This grab-bag, scattershot selection might appeal to fans of contemporary comics but won’t win converts or satisfy the curious.
With all the attention graphic narratives have generated, an annual “best of” anthology is long overdue. The problem starts with the “year” of the title. In a field where trends move faster than those of hip-hop and advances rival computer technology’s, the period surveyed—June 2003 through December 2004—means that the oldest pieces are almost three years old and none were published within the last year. Whether because of licensing issues or cutting-edge mandate, readers won’t find many of the artists who have achieved a higher profile (no Chris Ware, Daniel Clowes, David B. or Harvey Pekar). Yet most of what’s here is intriguing, much of it’s inspired and the sheer variety is proof of the possibilities under the ever-expanding comics umbrella. Among the highlights, an excerpt from Joe Kubert’s Yossel takes a boy’s-eye view of the Warsaw ghetto uprising, and Xaime’s “Life Through Whispers” from Love and Rockets, which explores the seamier side of romantic desire. Meanwhile, the selection of Manga—literally, “comics” in Japanese—suggests why the form has been as culturally pervasive in that country as cable TV is here (as Jake T. Forbes’s introduction to that unit attests). Edited by the late Preiss (a pioneering publisher of graphic novels) and Zimmerman (who has worked at Marvel and DC Comics), about half of this anthology consists of excerpts from graphic novels, providing readers with an introductory taste that often proves frustrating. (Imagine an anthology of the year’s best novels that limits each to a chapter or less.) Contributing both an introduction and the concluding piece, The Sandman (which finds its protagonist crossing barriers of time in Venice), the visionary Neil Gaiman indicates where comics have been and where they’re going.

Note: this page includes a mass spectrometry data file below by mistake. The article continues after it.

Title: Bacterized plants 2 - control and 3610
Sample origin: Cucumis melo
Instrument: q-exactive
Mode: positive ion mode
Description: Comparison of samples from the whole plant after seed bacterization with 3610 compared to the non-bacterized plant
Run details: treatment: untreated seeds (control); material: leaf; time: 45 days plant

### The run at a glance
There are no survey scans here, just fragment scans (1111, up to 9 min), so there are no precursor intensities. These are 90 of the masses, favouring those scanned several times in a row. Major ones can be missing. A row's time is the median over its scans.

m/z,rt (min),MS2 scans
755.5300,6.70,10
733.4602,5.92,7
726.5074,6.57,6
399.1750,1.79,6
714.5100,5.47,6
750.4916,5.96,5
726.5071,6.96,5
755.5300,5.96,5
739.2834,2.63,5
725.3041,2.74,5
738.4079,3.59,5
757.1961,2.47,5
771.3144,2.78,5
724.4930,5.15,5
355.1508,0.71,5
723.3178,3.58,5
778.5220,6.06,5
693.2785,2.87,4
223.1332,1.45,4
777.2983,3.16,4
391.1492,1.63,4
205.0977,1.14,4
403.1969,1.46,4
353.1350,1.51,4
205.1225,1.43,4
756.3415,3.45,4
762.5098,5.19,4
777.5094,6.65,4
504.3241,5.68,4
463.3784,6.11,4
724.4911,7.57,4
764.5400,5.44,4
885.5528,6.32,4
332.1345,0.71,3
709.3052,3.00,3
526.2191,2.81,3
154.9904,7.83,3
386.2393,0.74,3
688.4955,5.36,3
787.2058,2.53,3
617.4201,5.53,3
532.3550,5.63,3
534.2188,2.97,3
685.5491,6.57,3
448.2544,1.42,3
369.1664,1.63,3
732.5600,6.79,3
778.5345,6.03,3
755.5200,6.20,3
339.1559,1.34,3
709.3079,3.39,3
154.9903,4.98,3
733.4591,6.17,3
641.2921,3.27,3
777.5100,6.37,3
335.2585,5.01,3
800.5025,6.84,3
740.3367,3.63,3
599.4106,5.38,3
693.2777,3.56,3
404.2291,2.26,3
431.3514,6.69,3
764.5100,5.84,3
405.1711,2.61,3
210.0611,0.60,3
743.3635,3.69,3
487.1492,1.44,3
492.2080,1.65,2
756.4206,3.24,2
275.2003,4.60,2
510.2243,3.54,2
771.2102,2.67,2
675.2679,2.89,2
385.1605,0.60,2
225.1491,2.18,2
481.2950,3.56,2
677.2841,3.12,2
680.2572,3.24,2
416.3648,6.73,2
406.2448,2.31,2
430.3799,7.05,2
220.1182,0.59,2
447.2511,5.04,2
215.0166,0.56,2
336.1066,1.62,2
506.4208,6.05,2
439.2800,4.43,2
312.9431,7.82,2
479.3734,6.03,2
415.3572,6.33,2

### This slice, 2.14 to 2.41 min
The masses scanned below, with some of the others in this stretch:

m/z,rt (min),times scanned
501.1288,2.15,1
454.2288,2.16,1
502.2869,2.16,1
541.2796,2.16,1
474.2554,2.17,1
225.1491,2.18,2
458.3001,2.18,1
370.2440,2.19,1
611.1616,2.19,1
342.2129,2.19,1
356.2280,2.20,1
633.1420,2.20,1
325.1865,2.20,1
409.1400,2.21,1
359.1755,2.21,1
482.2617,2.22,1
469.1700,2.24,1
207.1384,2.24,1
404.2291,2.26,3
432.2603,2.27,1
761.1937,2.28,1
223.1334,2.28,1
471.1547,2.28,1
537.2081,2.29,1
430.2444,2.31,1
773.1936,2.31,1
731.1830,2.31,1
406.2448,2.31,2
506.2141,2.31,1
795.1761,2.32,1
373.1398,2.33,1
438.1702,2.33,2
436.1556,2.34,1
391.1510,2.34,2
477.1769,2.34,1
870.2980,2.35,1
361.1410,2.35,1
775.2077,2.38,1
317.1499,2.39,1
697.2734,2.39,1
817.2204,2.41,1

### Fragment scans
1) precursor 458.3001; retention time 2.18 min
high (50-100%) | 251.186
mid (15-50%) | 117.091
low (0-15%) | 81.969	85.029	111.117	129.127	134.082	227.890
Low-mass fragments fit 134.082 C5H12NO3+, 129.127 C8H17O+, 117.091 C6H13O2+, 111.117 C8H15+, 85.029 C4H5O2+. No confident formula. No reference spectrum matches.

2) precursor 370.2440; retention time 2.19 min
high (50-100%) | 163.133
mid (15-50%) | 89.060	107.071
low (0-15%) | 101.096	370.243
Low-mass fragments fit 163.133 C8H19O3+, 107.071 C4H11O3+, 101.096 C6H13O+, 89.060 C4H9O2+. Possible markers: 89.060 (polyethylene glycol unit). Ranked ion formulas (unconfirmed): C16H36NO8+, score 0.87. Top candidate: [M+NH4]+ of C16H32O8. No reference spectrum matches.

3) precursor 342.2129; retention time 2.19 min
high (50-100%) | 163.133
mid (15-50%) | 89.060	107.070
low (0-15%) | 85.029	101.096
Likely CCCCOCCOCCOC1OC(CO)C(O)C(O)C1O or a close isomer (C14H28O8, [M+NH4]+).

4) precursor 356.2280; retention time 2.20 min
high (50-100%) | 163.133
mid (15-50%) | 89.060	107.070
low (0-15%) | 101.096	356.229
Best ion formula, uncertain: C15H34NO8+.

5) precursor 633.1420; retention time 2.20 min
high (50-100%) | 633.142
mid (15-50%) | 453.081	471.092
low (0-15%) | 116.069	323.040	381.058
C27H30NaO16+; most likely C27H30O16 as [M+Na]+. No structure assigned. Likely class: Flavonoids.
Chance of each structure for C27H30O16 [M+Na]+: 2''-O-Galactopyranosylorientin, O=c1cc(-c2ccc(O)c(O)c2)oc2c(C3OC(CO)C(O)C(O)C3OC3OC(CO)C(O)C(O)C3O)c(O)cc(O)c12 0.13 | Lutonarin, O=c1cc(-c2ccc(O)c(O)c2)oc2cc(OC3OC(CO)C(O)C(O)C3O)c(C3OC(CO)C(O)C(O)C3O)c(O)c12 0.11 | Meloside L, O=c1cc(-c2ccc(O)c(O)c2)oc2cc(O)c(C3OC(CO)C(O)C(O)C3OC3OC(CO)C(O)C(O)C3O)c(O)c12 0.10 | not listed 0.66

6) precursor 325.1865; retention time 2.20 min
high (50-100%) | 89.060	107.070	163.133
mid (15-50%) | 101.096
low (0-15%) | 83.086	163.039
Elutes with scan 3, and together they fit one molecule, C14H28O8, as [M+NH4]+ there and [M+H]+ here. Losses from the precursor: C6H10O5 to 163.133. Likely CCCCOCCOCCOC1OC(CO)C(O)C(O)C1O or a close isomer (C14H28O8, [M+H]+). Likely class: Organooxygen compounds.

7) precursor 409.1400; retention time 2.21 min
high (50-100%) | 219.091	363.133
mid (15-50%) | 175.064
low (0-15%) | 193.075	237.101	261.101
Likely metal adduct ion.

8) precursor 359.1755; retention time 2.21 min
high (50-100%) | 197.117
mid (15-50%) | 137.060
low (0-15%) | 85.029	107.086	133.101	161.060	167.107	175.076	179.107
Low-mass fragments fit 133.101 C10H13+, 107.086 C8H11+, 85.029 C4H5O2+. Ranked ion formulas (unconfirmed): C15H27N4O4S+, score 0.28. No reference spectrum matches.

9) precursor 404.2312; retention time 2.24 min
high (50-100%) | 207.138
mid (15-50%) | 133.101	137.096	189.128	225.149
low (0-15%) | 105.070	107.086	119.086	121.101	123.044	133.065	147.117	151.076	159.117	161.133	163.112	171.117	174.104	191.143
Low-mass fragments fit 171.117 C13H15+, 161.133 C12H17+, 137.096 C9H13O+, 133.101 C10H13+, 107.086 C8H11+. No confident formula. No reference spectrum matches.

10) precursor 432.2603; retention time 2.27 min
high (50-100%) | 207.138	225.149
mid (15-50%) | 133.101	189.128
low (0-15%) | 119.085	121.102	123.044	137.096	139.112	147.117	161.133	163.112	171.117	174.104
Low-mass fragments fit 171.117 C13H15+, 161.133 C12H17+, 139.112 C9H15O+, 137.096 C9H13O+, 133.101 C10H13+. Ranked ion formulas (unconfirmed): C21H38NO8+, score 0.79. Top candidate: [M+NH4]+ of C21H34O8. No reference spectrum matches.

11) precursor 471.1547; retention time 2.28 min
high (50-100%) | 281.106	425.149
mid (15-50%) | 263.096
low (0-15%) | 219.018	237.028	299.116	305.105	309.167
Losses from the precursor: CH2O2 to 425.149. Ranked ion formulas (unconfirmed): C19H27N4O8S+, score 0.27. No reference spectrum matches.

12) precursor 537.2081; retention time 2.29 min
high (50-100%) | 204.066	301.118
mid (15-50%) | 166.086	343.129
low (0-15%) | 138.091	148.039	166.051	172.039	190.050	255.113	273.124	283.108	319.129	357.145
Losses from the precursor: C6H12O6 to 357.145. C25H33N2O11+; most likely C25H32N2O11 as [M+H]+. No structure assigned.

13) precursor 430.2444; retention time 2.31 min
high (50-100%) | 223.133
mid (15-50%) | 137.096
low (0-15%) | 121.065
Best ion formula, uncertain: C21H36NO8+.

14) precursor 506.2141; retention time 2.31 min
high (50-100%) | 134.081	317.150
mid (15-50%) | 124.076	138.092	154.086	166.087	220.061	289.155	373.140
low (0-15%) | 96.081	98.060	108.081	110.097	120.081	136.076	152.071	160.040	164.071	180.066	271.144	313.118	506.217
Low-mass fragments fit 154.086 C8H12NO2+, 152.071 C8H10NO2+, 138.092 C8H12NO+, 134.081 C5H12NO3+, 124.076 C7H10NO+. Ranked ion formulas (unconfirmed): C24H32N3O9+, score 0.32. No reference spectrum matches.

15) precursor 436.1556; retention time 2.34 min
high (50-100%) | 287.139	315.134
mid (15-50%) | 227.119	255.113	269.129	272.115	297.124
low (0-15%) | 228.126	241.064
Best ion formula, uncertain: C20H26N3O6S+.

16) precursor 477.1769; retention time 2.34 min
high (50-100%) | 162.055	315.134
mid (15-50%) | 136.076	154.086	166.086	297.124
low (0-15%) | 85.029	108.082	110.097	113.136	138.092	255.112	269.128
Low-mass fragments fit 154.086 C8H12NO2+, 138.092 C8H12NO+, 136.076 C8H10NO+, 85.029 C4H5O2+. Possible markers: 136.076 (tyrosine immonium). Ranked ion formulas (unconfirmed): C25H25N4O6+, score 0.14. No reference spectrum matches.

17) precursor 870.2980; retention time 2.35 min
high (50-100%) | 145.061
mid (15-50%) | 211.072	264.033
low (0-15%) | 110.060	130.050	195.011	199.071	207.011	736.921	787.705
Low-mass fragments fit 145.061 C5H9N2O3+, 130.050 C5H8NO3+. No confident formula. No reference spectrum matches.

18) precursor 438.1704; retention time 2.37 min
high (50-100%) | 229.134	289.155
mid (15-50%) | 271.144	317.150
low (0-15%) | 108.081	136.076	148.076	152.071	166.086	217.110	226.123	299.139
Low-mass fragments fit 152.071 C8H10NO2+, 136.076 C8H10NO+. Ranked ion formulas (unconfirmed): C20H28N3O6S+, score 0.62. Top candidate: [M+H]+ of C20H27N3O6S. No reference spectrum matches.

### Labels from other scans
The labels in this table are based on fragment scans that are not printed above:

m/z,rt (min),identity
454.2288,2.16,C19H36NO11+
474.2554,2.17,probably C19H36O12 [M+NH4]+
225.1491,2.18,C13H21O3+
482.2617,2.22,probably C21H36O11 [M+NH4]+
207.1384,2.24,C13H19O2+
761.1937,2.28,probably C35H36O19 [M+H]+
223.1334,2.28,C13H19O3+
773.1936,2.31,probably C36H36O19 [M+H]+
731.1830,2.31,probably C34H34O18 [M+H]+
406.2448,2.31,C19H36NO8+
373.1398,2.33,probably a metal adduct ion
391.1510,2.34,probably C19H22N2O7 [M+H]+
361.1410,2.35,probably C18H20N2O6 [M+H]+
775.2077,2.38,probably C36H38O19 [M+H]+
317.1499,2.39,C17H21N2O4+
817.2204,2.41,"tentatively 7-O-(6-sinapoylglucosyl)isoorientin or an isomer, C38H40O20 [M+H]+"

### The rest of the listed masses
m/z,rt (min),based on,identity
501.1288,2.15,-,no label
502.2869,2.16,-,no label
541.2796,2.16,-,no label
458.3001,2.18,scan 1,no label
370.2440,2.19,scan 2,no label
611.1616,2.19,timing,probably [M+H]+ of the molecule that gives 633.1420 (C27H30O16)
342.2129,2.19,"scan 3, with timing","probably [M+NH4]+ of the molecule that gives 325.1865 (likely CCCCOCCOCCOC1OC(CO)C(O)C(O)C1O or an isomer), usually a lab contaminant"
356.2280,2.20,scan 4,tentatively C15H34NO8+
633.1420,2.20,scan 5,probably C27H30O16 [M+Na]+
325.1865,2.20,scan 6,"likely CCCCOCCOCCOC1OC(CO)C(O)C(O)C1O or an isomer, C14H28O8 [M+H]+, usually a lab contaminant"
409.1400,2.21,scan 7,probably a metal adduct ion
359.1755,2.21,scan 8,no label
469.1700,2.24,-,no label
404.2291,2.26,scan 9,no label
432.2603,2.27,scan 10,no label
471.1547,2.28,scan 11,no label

If this collection spawns annual volumes, they’ll need to be more representative and timely—or carry a different title.